The autonomic nervous system handles a lot of bodily functions and involuntary processes. The autonomic nervous system can be further grouped into the sympathetic and parasympathetic nervous systems: these nerves control involuntary body functions, such as heart rate, blood pressure, digestion, sweating, and others. The trunks of the sympathetic nerves are grouped and found along the ventral (front) side of the spinal column.
A lumbar sympathetic block is typically done for both diagnostic and therapeutic reasons. This allows the Las Vegas pain management doctor to identify the source of persistent pain, and at the same time, relieves conditions that cause excessive stimulation of the sympathetic nerve.
The procedure is indicated for conditions that cause excessive stimulation of the sympathetic nervous system. These include, among others, Complex Regional Pain Syndrome (or Reflex Sympathetic Dystrophy), diseases such as herpes zoster (or shingles), neuropathies, and peripheral vascular disease. Chronic pain has also been shown to respond to sympathetic blocks.
The procedure can be doneon an outpatient basis. (It does not require inpatient admission.) It is a well-tolerated and quick procedure. While the time varies based on the particular circumstances of the case and the experience of the pain management doctor in Las Vegas, it can typically take less than 30 to 45 minutes. The patient is kept under observation in the recovery room for 20 to 30 minutes, and if no untoward symptoms are observed, the physician can send the patient home within the day.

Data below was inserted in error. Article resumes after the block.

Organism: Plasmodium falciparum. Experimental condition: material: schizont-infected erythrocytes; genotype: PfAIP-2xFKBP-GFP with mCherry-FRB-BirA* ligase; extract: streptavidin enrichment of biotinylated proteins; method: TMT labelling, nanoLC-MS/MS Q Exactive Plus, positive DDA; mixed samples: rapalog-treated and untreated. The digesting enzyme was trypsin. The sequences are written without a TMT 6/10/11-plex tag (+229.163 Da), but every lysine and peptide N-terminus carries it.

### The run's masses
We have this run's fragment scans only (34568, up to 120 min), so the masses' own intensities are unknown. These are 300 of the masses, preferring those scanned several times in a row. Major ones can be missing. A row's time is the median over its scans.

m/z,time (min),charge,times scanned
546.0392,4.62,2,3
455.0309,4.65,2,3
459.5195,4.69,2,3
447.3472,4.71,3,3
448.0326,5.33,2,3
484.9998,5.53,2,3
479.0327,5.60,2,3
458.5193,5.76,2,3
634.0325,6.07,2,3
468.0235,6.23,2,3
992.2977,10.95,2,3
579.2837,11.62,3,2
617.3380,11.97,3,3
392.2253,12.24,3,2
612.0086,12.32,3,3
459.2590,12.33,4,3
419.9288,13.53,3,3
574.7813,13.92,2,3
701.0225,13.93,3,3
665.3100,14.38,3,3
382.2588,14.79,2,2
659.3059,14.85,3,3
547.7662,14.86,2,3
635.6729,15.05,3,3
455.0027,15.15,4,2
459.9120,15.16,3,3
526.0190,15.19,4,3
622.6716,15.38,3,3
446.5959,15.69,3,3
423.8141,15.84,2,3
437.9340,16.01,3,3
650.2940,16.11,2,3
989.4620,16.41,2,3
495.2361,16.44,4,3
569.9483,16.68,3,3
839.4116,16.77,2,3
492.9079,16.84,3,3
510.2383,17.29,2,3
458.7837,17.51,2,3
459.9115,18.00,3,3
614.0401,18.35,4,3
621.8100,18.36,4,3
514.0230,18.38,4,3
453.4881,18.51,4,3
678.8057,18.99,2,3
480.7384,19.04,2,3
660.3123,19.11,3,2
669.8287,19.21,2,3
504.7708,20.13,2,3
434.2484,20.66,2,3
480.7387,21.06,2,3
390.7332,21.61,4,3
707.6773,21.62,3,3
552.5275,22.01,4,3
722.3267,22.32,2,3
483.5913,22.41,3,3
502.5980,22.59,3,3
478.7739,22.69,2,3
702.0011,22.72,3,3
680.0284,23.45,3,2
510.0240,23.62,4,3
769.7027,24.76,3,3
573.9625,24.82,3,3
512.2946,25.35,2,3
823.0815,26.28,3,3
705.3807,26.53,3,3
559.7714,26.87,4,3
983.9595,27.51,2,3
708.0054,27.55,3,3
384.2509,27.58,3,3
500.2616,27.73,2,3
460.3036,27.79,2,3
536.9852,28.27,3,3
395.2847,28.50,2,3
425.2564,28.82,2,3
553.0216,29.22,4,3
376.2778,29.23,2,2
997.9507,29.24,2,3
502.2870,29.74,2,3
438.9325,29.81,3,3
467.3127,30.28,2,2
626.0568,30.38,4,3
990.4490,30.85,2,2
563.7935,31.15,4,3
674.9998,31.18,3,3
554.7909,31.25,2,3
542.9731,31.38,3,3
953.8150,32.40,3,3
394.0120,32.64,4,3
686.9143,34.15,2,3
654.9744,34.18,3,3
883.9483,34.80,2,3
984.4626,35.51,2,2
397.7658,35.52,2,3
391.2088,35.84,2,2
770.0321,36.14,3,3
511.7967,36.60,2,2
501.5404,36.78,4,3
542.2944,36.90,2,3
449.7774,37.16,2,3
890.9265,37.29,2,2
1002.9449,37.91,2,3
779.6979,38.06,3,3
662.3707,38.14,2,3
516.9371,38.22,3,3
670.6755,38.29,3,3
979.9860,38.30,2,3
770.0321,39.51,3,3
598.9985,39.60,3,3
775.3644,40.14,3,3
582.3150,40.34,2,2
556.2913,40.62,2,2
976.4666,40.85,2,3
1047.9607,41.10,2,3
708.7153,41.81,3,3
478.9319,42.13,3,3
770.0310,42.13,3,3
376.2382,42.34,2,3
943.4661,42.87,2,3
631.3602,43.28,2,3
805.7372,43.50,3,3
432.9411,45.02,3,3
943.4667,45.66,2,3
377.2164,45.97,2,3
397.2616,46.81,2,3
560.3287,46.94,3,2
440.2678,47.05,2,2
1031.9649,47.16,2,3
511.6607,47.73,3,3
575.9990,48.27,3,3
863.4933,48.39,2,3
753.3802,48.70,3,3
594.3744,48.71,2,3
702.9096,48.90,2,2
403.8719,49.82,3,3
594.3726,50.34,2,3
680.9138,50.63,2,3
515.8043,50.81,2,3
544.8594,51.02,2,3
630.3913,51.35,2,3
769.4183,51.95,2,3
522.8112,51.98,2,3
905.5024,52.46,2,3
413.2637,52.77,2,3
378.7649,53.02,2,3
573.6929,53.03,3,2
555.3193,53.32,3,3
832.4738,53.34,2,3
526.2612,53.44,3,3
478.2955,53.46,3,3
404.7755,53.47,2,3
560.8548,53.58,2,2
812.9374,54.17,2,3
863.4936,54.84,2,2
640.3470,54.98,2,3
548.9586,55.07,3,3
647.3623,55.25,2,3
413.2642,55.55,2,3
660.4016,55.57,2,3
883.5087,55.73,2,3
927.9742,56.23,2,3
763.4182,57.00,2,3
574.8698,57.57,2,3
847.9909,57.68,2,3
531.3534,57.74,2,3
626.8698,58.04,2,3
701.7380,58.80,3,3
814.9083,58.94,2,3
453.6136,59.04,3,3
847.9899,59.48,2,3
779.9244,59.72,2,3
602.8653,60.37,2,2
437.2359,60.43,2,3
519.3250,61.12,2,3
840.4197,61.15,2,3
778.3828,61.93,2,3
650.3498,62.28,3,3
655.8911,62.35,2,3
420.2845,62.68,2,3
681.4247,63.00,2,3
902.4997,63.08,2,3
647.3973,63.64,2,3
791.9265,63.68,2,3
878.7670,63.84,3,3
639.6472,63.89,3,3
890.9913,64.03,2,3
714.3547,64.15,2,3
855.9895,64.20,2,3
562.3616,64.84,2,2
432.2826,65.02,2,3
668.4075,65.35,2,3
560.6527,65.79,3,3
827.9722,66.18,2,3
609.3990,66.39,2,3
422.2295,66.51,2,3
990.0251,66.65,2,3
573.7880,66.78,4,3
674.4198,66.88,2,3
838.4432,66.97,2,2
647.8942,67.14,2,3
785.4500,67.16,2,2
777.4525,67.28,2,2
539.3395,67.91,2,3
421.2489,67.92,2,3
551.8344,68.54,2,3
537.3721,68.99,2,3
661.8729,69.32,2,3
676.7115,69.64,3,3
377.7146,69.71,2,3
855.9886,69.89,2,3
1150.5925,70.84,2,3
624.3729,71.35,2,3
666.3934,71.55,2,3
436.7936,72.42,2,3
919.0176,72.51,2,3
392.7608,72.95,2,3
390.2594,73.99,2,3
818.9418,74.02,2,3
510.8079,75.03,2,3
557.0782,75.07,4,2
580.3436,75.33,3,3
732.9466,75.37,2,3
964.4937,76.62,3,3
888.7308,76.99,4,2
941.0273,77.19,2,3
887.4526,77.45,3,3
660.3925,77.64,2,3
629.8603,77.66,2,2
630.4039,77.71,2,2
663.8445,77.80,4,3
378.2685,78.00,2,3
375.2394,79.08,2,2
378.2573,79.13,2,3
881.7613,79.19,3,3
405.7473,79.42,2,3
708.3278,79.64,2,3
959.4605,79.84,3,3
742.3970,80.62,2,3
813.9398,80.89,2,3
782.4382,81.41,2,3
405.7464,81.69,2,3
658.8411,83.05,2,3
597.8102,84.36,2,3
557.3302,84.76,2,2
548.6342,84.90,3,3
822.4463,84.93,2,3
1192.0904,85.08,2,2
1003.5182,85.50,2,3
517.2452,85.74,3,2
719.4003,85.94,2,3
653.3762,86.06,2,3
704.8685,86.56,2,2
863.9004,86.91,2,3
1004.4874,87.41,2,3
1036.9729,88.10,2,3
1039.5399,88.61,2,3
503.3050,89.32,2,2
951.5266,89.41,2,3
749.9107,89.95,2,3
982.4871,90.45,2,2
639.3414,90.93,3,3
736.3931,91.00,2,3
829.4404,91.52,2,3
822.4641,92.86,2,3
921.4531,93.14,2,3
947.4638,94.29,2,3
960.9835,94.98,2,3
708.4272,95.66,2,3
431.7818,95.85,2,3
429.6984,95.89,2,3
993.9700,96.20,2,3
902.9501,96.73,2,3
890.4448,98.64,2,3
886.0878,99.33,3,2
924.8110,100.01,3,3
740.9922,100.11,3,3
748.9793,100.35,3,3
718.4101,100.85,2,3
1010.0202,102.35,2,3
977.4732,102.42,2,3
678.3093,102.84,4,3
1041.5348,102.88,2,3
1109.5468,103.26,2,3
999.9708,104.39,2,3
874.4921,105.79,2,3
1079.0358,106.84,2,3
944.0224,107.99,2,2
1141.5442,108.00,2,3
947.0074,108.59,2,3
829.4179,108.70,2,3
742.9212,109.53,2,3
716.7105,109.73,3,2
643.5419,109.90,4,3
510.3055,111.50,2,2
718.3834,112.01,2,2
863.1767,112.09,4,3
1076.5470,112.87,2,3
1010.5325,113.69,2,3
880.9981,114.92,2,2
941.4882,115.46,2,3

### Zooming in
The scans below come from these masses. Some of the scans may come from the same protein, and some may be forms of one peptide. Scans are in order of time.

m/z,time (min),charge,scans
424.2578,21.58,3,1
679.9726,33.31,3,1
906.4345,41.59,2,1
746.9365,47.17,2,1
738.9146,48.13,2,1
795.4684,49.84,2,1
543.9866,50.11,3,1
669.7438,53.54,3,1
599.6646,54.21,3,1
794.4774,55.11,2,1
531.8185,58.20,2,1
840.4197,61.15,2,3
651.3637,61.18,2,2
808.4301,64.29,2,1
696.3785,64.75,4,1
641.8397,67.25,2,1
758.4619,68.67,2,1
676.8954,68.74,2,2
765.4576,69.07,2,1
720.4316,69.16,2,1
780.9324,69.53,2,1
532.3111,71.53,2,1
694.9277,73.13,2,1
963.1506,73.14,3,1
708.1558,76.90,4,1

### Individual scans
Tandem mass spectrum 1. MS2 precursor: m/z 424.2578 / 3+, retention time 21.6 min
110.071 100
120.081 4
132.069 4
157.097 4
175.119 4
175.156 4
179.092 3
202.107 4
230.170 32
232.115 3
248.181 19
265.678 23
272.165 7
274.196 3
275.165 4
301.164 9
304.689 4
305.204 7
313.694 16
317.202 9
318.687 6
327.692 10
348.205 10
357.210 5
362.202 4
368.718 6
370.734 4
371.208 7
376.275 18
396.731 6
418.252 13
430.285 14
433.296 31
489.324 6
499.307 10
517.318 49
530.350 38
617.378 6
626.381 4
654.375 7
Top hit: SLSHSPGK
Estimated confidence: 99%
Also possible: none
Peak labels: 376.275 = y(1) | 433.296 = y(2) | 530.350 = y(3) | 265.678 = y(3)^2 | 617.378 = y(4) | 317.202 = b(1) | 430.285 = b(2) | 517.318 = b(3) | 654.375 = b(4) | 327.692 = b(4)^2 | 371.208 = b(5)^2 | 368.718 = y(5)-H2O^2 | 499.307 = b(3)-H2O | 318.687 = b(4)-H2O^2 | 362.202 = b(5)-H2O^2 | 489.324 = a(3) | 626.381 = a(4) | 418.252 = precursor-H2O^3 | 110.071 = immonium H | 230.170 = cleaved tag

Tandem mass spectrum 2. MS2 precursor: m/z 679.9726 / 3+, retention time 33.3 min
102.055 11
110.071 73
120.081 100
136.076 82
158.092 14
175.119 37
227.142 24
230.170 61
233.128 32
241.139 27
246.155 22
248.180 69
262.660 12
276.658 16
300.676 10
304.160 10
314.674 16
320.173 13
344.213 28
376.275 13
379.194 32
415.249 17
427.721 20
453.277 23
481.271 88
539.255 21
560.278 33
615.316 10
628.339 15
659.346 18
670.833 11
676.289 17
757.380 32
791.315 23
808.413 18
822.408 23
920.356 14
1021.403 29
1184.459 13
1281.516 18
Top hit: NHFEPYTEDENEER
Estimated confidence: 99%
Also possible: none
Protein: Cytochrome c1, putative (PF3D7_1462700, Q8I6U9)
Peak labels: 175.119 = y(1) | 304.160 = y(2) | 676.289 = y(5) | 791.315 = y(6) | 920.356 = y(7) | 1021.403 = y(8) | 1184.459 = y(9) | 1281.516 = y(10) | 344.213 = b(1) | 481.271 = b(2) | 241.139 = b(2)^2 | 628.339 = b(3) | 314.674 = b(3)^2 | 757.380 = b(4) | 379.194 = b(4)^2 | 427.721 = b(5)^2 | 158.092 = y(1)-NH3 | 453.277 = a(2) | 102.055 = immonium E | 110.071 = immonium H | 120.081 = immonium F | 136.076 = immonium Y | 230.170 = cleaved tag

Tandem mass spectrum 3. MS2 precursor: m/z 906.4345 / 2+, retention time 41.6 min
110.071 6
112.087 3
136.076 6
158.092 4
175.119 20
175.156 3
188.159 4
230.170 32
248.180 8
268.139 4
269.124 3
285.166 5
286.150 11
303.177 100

Lumbar sympathetic nerve blocks are carried out under local anesthesia, although a mild sedative can be given to the patient to calm him or her down. The procedure requires a sterile technique, and can be done in procedure room. Prior to the start of the procedure, the procedure site is prepped with an antiseptic solution, such as chlorhexidine or povidone iodine, and the surrounding area is draped with sterile linen.
The procedure begins with the insertion of the needle in the injection site. This is typically done under fluoroscopic (X-ray) guidance, although other guiding modalities have been used in recent years, such as computerized tomography (CT), and ultrasonography to provide guidance of the needle. The needle continues through muscle and tissue until the target area is reached, as confirmed by imaging. A local anesthetic is then injected into the area around the lumbar sympathetic plexus.
If the block is successful, immediate signs of relief from the sympathetic overstimulation will be observed. This can manifest as less reddening, an increase in temperature, or relief of pain. Once success is confirmed, the Las Vegas pain doctor will withdraw the needle, or complete other nerve blocks as necessary.
Lumbar sympathetic blocks are known to have generally good outcomes, and most patients will report a successful resolution of symptoms. Adverse outcomes (pain and bruising at the injection site) are rare. When they arise, these can easily be managed with medications.
Similar to any invasive procedure, there is risk for infection at the surgical site, and intraoperative damage to the surrounding nerves, muscles and tissues.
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